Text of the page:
Federal Taxes Are At 5-Year Low While Federal Spending Is At A 10-Year High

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According to publicly-available monthly Treasury statements, the federal government spent more than $2 trillion in the first half of fiscal year 2019, while also hitting a five-year low in tax revenue, CBS News reports. The result is that President Donald Trump has now surpassed President Barack Obama as the president to preside over the largest federal budget deficit in U.S. history.

Analysts have attributed the record-setting gap between spending and revenue with a combination of a substantial drop in corporate tax revenue coupled with an increase in federal spending. The 2017 tax cuts championed by the president lowered corporate tax rates from 35 percent to 21 percent, bringing the total package price tag for the cuts to an estimated $1.5 trillion.

Spending has been led by the Department of Health and Human Services at $583.491 billion, followed by the Social Security Administration at $540.426 billion, and then the Department of Defense at $325.518 billion. Notably, the fourth largest category is interest paid on Treasury securities, which finance the type of debt required to maintain such deficit spending. This was $259.687 billion for the six-month fiscal period.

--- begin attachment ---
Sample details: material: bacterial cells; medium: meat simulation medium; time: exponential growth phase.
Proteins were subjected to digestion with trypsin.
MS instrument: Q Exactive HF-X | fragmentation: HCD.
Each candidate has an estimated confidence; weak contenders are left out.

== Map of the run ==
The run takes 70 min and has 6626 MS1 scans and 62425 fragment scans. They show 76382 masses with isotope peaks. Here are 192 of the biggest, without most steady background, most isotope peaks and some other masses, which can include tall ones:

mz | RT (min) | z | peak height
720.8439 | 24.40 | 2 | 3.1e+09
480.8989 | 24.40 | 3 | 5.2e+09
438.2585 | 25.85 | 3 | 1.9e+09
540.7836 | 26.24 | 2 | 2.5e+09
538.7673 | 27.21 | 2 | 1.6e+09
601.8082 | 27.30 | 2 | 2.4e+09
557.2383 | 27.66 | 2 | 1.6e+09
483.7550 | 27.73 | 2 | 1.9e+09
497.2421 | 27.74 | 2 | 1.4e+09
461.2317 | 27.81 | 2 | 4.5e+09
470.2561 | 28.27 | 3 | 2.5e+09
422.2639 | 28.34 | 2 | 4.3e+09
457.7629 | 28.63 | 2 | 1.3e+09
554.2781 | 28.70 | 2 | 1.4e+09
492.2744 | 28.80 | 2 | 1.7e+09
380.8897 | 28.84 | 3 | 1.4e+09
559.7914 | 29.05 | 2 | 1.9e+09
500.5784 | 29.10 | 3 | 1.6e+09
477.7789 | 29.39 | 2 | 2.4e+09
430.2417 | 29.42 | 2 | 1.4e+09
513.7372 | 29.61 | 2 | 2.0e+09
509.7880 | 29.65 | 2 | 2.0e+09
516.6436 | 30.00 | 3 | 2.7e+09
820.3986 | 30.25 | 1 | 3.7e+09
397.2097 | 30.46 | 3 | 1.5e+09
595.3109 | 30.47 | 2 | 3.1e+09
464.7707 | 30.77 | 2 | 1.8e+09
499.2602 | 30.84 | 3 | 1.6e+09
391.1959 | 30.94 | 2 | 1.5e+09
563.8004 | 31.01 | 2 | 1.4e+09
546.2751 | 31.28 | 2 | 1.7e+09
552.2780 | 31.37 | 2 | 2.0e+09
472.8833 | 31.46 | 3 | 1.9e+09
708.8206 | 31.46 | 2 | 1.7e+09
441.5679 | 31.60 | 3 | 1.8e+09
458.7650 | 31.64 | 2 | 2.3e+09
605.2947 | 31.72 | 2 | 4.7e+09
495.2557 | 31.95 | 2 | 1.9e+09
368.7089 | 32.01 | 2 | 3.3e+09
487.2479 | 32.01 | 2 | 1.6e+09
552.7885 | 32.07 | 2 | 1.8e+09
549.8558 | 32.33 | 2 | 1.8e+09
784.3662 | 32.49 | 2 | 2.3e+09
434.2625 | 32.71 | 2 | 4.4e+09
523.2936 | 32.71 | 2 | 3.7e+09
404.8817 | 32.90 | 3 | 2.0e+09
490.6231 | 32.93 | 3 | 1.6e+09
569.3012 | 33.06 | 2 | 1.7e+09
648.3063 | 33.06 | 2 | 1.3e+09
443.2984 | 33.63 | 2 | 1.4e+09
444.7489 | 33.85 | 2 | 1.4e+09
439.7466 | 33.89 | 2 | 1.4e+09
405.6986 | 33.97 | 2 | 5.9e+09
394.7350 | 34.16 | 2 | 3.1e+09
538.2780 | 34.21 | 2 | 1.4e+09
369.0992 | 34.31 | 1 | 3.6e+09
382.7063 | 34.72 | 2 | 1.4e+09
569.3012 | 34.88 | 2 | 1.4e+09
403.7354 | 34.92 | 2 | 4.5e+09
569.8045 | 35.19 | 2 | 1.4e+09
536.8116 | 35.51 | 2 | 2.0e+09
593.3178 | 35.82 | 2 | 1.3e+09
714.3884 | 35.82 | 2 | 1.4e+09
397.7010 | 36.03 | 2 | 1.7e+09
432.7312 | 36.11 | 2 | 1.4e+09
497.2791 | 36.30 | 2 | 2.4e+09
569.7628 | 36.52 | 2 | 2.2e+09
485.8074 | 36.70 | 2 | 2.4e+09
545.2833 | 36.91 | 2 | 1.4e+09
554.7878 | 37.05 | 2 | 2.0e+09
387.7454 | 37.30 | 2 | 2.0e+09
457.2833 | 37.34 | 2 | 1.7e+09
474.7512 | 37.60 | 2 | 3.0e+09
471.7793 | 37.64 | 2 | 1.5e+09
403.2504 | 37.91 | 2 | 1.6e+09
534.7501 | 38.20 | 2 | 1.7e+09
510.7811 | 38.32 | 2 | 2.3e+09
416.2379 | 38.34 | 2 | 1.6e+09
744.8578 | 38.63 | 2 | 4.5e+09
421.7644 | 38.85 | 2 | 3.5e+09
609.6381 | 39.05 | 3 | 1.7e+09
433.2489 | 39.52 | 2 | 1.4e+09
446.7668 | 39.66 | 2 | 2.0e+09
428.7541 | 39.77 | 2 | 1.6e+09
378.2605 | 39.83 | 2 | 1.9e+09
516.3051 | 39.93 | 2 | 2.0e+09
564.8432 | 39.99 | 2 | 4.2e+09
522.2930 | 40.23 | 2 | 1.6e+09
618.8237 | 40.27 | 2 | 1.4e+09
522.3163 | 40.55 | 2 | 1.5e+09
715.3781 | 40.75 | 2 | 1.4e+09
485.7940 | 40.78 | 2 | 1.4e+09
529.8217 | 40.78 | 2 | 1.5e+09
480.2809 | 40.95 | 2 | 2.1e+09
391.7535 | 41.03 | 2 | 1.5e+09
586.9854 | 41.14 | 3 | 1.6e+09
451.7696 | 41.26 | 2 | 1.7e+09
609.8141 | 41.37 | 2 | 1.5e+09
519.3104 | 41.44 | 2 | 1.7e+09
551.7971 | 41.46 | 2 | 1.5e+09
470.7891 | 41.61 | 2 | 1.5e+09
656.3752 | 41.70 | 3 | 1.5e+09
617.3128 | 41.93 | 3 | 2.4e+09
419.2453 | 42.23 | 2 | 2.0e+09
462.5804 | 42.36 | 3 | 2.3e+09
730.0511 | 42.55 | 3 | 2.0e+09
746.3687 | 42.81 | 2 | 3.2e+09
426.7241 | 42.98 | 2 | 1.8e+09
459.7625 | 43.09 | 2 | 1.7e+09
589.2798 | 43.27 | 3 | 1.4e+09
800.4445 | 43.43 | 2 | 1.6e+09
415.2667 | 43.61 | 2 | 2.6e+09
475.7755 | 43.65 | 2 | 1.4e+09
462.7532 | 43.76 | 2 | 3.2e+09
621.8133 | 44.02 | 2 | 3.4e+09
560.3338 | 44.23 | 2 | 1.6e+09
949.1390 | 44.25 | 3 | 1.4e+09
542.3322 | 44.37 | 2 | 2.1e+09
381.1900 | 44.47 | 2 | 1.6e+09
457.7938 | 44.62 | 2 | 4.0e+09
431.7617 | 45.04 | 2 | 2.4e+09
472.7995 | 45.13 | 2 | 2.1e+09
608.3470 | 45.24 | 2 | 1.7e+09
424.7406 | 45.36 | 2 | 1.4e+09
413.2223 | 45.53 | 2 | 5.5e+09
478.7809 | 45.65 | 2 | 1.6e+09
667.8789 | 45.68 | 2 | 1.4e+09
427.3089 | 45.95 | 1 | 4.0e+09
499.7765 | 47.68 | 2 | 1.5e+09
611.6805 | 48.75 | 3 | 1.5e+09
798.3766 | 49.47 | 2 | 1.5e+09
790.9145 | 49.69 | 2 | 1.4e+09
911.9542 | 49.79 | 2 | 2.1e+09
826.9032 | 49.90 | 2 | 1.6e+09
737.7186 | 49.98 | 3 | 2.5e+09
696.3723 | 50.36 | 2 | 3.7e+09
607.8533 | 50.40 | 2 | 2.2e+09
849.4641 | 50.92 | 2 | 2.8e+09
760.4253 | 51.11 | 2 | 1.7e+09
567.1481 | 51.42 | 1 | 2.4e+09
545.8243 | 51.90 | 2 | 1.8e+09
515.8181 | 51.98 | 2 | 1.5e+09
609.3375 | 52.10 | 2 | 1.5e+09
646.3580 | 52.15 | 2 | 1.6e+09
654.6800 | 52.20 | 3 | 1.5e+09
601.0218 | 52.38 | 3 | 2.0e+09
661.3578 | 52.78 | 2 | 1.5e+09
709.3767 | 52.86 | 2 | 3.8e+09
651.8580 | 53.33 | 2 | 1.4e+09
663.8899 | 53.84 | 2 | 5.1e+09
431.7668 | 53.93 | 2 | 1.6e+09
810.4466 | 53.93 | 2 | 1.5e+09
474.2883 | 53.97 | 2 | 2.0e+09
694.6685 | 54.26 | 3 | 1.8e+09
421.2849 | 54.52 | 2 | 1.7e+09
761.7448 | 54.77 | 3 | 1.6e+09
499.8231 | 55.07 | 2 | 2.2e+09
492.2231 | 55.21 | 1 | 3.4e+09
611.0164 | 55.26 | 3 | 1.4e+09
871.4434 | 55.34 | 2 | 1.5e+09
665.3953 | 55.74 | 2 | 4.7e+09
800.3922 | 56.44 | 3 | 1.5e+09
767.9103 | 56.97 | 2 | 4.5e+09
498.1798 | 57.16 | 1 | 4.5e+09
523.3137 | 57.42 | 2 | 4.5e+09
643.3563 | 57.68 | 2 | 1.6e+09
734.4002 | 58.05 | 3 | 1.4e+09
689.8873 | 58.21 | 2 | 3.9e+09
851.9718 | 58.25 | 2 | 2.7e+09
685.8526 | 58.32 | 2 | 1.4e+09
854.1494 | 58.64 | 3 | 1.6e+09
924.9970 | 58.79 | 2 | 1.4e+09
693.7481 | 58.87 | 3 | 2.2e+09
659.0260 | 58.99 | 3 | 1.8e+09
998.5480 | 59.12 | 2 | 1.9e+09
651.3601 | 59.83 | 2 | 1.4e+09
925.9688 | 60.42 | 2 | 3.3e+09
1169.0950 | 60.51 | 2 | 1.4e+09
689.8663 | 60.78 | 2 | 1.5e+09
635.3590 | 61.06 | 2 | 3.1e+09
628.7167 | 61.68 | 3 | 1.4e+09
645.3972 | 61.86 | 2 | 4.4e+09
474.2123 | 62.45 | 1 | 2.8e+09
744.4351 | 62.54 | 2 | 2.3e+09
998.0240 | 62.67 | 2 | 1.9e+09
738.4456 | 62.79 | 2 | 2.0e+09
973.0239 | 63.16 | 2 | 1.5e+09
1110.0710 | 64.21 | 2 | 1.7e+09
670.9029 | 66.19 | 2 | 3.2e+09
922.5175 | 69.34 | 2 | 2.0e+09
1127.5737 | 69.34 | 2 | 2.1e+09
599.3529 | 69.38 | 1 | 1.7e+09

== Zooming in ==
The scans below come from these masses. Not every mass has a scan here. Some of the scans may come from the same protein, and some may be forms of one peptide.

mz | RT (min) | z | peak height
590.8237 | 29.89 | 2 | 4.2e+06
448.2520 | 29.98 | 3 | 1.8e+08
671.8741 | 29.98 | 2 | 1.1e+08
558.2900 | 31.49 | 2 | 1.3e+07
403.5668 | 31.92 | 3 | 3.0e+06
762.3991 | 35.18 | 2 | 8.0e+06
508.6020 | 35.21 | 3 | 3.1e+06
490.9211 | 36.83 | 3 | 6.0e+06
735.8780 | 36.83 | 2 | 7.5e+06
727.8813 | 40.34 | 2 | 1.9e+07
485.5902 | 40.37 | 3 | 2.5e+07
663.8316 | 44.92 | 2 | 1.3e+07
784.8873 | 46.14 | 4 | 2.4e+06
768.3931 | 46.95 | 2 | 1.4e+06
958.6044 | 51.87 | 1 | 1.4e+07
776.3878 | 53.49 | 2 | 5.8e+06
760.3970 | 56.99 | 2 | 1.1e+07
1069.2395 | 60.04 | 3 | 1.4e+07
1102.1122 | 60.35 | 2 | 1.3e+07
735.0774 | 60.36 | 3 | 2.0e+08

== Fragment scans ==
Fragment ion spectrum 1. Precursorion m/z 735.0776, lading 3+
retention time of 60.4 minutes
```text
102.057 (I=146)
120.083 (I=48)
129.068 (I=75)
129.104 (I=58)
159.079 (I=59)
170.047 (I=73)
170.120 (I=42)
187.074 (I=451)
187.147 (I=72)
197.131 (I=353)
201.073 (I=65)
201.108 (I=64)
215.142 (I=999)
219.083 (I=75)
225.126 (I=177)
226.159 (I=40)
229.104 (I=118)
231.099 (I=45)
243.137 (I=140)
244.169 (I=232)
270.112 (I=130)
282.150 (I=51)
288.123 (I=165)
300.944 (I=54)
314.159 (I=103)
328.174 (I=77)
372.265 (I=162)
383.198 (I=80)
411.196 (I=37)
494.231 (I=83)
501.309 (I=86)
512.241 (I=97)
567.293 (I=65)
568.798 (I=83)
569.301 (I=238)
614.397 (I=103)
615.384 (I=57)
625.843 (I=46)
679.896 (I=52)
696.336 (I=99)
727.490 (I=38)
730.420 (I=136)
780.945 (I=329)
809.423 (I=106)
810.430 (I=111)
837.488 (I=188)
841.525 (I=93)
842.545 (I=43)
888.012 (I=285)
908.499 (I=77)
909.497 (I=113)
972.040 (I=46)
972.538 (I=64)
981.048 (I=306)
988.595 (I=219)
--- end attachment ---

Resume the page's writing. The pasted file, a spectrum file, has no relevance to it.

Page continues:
“When you pass the most irresponsible tax cut followed by the most irresponsible spending increase, unsurprisingly it leads to the largest deficit numbers,” noted Maya MacGuineas, president of the Committee for a Responsible Federal Budget. “Predictably, that’s exactly where we landed.”

In the past, Trump has been vocally critical of such spending, frequently taking to Twitter to chastise Obama for his role in accelerating it.

“With a record deficit and $15 trillion in debt, @BarackObama is spending $4 million of our money on his Hawaii vacation. Just plain wrong,” Trump tweeted in 2011.

As new records are set in terms of the deficit, the national debt has predictably grown and is now in excess of $22 trillion.

“The deficits under @BarackObama are the highest in America’s history,” Trump similarly tweeted in 2012. “Why is he bankrupting our country?”

While it is unclear whether Trump’s apparently varying opinions on large budget deficits are merely partisan rancor or part of a larger economic philosophy, it is evident that experts are concerned about the trend.

Jerome Powell, the Federal Reserve Chairman, issued a warning to Congress that the size of the overall federal debt is meaningful, and in this case is becoming a problem. Powell said that, currently, debt is growing faster than the total gross domestic product (GDP), a generally unsustainable trajectory.

A contributing factor to this equation is the deficit’s share of GDP, which is projected to be 5.1 percent by the end of this year, according to the White House Office of Management and Budget.